Namespotting – Southern Names

Todays post is a reflection on the names given by Southern Railways to their top-link express locomotives.  As the names are so evocative and well-thought out, I wanted to discuss some of the reasons why they work so well.  I’ve illustrated the piece with locoyard fleet locomotives; both past and present.

King Arthur Class

Although the N15 class were an LSWR type, it was theSouthern Railway who named them.

What could be a better subject for a British locomotive class than the legends of King Arthur? Especially, for the London and South Western Railway, who’s routes ran through King Arthur country and what was once the kingdom of Wessex.

The names proved to be so popular that upon the withdrawal and replacement by standard class 5mt’s the names were transferred to them. These locomotives became known affectionately as standard Arthur’s.  To this day, the characters and legends of King Arthur remain a popular source for names – just look at The National Lottery!

Click here for the class list.

N15 King Arthur class 736 Excalibur, a current locoyard fleet member.

“Standard Arthur” BR standard 5MT 73082 Camelot by Bachmann, a current locoyard fleet member.

Lord Nelson

Southern Railway served the important Royal Navy ports of Portsmouth and Chatham. The Royal Navy was the pride of the British empire. It made patriotic and regional sense to name a class of loco after British Admirals. The fact that at the time the class was the most powerful 4-6-0 meant that the naming was a fantastic all-round PR exercise, the names reflecting the powerful four-cylinder beast very well.

Click here for the class list.

Pride of the current locoyard fleet, Bachmann’s 850 Lord Nelson.

Former fleet member 855 Robert Blake, sold to finance purchase of DCC fitted Lord Nelson (split-chassis DCC conversion is beyond me!)

Schools class

Maunsell’s successful schools class is at first glance the weakest subject here. This class was named after famous schools in the country. To a generation who are predominantly state educated, this may seem more than a little elitist!

However you need to consider  – who would be a 1930’s Southern Railway customer? The southern railway was the only one of the “big four” whose main income came from passengers rather than freight. And a big proportion of these passengers were wealthy middle class commuters, commuting to and from London.  Lawyers, bankers, civil servants… And where do you think they went to school?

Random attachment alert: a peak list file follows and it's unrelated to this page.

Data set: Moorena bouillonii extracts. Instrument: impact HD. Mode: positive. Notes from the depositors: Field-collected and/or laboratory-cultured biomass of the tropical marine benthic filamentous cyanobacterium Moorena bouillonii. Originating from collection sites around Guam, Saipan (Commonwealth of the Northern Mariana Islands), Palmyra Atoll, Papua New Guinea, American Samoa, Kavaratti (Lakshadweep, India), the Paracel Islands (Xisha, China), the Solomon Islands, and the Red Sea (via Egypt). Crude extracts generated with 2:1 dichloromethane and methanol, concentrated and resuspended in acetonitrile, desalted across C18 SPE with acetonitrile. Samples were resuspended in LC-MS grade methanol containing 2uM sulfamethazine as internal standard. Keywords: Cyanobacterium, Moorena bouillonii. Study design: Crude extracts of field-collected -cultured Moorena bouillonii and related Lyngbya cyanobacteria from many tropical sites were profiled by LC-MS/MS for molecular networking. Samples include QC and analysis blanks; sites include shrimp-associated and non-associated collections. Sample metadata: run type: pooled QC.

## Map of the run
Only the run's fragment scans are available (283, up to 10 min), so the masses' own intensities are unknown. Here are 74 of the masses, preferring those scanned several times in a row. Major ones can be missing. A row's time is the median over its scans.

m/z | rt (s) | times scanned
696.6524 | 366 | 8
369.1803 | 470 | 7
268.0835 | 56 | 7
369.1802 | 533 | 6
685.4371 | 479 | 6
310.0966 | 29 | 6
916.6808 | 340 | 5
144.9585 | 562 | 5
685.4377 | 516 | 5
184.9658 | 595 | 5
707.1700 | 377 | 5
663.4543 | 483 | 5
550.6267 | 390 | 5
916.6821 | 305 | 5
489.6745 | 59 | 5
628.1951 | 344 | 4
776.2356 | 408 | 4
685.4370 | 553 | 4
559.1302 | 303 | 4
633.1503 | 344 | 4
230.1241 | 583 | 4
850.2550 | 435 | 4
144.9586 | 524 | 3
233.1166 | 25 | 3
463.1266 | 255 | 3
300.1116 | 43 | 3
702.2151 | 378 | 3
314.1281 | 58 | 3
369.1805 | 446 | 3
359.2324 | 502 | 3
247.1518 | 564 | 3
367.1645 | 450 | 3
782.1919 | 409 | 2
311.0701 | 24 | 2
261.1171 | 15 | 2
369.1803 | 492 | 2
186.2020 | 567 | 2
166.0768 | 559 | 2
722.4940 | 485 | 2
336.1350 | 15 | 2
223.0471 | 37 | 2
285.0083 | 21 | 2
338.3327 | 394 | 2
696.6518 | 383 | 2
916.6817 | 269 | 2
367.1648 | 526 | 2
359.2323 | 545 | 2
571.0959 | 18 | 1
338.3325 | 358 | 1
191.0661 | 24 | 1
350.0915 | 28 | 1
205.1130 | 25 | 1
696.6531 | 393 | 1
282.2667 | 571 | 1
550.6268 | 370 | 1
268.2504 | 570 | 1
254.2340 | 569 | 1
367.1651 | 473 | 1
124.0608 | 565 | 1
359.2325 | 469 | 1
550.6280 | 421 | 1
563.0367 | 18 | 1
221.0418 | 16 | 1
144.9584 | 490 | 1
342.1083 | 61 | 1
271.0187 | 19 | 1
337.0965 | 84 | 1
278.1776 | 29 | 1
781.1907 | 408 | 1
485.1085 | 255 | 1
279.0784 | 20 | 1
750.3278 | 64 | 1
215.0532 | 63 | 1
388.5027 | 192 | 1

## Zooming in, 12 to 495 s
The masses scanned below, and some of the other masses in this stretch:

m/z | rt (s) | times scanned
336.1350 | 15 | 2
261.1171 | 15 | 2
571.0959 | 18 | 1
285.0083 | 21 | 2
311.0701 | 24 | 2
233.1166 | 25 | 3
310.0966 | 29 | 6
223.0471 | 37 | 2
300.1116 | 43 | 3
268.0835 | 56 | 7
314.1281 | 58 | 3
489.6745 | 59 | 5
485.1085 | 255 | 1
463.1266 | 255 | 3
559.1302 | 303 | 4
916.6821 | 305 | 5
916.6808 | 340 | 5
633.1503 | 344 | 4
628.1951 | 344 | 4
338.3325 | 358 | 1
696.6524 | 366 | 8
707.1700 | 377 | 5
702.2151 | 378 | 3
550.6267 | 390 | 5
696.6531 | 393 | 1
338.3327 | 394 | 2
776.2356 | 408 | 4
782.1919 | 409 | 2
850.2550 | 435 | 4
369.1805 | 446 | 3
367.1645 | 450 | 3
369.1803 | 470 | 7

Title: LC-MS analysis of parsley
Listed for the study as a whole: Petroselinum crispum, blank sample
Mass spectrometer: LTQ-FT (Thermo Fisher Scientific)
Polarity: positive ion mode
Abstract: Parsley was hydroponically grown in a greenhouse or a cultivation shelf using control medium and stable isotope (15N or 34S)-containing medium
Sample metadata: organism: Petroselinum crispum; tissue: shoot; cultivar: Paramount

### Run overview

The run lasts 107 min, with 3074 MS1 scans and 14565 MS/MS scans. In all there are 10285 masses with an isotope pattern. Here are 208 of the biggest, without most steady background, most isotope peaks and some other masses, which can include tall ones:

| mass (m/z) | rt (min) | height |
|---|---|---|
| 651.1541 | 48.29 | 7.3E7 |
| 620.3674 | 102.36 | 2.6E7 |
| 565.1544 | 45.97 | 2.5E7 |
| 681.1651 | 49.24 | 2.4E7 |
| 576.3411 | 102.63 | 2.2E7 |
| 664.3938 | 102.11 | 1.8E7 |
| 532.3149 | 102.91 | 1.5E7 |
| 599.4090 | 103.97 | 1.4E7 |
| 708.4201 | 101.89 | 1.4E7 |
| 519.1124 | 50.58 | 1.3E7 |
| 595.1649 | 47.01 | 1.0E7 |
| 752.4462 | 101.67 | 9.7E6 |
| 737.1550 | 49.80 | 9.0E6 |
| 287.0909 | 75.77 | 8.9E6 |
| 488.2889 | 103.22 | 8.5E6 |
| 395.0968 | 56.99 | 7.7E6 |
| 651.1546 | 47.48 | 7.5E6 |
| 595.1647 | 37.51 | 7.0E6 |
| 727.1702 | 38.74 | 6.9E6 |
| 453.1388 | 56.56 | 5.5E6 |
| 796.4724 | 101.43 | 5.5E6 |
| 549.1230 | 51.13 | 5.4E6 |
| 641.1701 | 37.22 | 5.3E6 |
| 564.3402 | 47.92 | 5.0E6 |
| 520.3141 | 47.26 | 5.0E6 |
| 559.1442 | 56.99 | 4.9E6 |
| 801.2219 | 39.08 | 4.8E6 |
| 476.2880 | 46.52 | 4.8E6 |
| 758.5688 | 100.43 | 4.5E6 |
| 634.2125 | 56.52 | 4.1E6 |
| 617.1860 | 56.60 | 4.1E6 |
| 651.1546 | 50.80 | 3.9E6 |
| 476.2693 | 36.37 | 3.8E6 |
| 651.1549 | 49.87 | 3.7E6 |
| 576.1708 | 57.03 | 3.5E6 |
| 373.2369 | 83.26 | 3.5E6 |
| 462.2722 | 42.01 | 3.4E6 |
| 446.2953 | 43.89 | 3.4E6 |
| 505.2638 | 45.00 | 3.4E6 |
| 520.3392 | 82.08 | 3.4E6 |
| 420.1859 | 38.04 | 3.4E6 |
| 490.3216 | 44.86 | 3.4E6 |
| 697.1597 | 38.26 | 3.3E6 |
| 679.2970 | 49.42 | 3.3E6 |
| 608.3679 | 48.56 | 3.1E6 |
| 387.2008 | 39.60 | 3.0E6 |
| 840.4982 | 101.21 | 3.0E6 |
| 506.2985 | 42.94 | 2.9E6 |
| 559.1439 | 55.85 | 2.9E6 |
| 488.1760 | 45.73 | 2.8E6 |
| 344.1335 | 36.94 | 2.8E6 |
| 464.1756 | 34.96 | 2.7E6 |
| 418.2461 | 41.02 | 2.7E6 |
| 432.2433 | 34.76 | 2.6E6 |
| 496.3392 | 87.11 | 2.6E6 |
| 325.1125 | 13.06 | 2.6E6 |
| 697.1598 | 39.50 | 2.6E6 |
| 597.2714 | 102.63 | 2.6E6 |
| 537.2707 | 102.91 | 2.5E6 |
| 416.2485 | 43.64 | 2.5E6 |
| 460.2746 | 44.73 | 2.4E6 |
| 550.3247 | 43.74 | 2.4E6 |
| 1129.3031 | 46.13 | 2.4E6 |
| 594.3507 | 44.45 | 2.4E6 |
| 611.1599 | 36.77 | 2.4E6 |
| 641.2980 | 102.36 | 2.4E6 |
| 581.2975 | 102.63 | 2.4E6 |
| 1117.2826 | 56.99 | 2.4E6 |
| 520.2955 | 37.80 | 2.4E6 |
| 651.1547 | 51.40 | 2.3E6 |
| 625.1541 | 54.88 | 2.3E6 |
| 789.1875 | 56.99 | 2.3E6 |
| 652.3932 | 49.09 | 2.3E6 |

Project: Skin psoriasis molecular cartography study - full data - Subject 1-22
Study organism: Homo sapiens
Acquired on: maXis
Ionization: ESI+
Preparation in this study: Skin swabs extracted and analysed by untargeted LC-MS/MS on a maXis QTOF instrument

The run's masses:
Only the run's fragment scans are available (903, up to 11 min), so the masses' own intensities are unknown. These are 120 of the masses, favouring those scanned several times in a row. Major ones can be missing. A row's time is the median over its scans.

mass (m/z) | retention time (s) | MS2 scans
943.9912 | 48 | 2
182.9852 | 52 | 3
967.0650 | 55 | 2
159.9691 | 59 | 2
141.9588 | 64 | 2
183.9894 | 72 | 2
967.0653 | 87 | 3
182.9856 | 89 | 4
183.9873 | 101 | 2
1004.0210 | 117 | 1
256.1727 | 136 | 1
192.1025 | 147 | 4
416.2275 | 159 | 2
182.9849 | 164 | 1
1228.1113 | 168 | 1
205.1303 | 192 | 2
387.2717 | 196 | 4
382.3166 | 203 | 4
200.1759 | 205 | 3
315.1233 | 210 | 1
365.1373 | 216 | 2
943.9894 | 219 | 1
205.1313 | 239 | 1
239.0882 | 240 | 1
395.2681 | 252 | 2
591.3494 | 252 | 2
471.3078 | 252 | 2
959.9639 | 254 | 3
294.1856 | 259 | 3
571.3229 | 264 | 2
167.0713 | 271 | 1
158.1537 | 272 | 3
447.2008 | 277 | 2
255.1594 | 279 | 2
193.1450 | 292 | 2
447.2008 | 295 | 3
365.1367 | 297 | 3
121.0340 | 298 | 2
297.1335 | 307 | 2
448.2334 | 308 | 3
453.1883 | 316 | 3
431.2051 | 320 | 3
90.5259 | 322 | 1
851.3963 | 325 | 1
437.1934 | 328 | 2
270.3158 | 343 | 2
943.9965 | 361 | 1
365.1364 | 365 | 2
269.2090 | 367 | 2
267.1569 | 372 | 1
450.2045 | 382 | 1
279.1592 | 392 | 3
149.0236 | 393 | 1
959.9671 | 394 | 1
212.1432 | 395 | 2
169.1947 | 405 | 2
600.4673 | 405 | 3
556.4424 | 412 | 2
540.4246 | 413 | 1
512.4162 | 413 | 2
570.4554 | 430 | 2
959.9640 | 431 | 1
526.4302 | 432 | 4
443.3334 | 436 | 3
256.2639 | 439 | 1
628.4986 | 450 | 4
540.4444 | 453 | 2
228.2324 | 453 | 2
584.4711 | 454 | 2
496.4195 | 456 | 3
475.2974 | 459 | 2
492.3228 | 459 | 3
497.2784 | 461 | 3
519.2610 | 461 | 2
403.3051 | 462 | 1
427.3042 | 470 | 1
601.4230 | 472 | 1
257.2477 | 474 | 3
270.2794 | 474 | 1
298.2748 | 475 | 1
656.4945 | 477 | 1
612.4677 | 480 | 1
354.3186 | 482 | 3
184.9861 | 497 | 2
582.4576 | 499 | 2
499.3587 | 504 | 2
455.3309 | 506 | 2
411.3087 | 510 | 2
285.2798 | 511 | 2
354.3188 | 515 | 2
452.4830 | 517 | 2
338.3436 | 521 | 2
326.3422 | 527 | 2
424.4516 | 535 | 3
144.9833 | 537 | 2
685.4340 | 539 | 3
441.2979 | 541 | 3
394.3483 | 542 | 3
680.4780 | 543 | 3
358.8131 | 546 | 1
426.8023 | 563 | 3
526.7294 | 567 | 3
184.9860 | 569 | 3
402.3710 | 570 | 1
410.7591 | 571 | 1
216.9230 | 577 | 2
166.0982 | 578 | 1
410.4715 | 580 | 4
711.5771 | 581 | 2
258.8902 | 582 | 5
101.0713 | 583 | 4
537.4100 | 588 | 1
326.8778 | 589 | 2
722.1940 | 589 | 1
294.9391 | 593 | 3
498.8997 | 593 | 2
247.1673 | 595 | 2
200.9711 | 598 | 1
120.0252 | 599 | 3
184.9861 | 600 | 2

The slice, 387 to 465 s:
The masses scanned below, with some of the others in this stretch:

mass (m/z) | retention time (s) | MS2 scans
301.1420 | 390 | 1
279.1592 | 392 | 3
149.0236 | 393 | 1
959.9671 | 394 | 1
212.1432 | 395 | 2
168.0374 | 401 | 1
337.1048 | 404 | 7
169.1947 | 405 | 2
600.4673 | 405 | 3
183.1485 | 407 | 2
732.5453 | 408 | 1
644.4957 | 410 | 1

You guessed it; a private school! So the class naming starts to make a lot of sense. Add to this that many of these schools shared their name with major towns/cities, (Winchester, Brighton, Dover, Cheltenham etc) another meaningful link is created. Clever marketing, don’t you agree?

Click here for the class list.

Current fleet member 925 Cheltenham, currently out of action due to a loose front bogey.

Former locoyard fleet member, Hornby tender drive 903 Charterhouse.

Former (brief) resident 30915 Brighton was test-run on the yard.  This was part of a collection bought and sold to raise funds.

Merchant Navy Class

Let’s not forget that in the pre-jet age, the Merchant Navies were the Airlines of their day. Massive shipping lines ruled the commercial waves.  Largely due to the ill-fated voyage of the Titanic, most of you have probably heard of the White Star Line, but many of the other names might not mean much to many people today.  However, at the time this was certainly not the case.  The Southern’s link to Southampton made this even more important to its customers, so yet again this proved to be a very successful naming exercise.

Click here for the class list.

A current locoyard fleet favourite, 35027 Port Line.

Former fleet member 35020 Bibby Line, sold to raise finances last year.

West Country Class

The southern railway served west country destinations. Again, the pre jet-age meant that things were very different in the 1940’s then they are now and the British Riviera was a very popular destination for tourists.

More importantly however, the West Country class was a direct assault on the GWR by the Southern Railway.  The class was designed to bring a new modern steam locomotive to the lightly laid lines that competed with the GWR.  With each naming ceremony at each west country location, Bulleid’s impressive machine found their way into the local media. Very clever marketing, when you think about it!

Click here for the West Country / Battle of Britain class list.

Another current locoyard favourite! 21C123 Blackmoor Vale

Current locoyard fleet member 34026 Yes Tor, has just failed (the motor keeps shorting out).

Battle of Britain Class

If ever there was a class created for marketing, this was it. It wasn’t even a new design, merely a re-branded west country class! The heroes – individuals, RAF bases and squadrons of the Battle of Britain were celebrated by this class. To this day, the names mean much, but in the 1940’s they meant even more.  A fantastic PR exercise, many of the battle of Britain class became national treasures.  So much so, that Sir Winston Churchill’s funeral train had to be hauled by his namesake.

Click here for the West Country / Battle of Britain class list.

Former fleet member 34076 41 Squadron, sold to help finance purchase of 21C123 Blackmoor Vale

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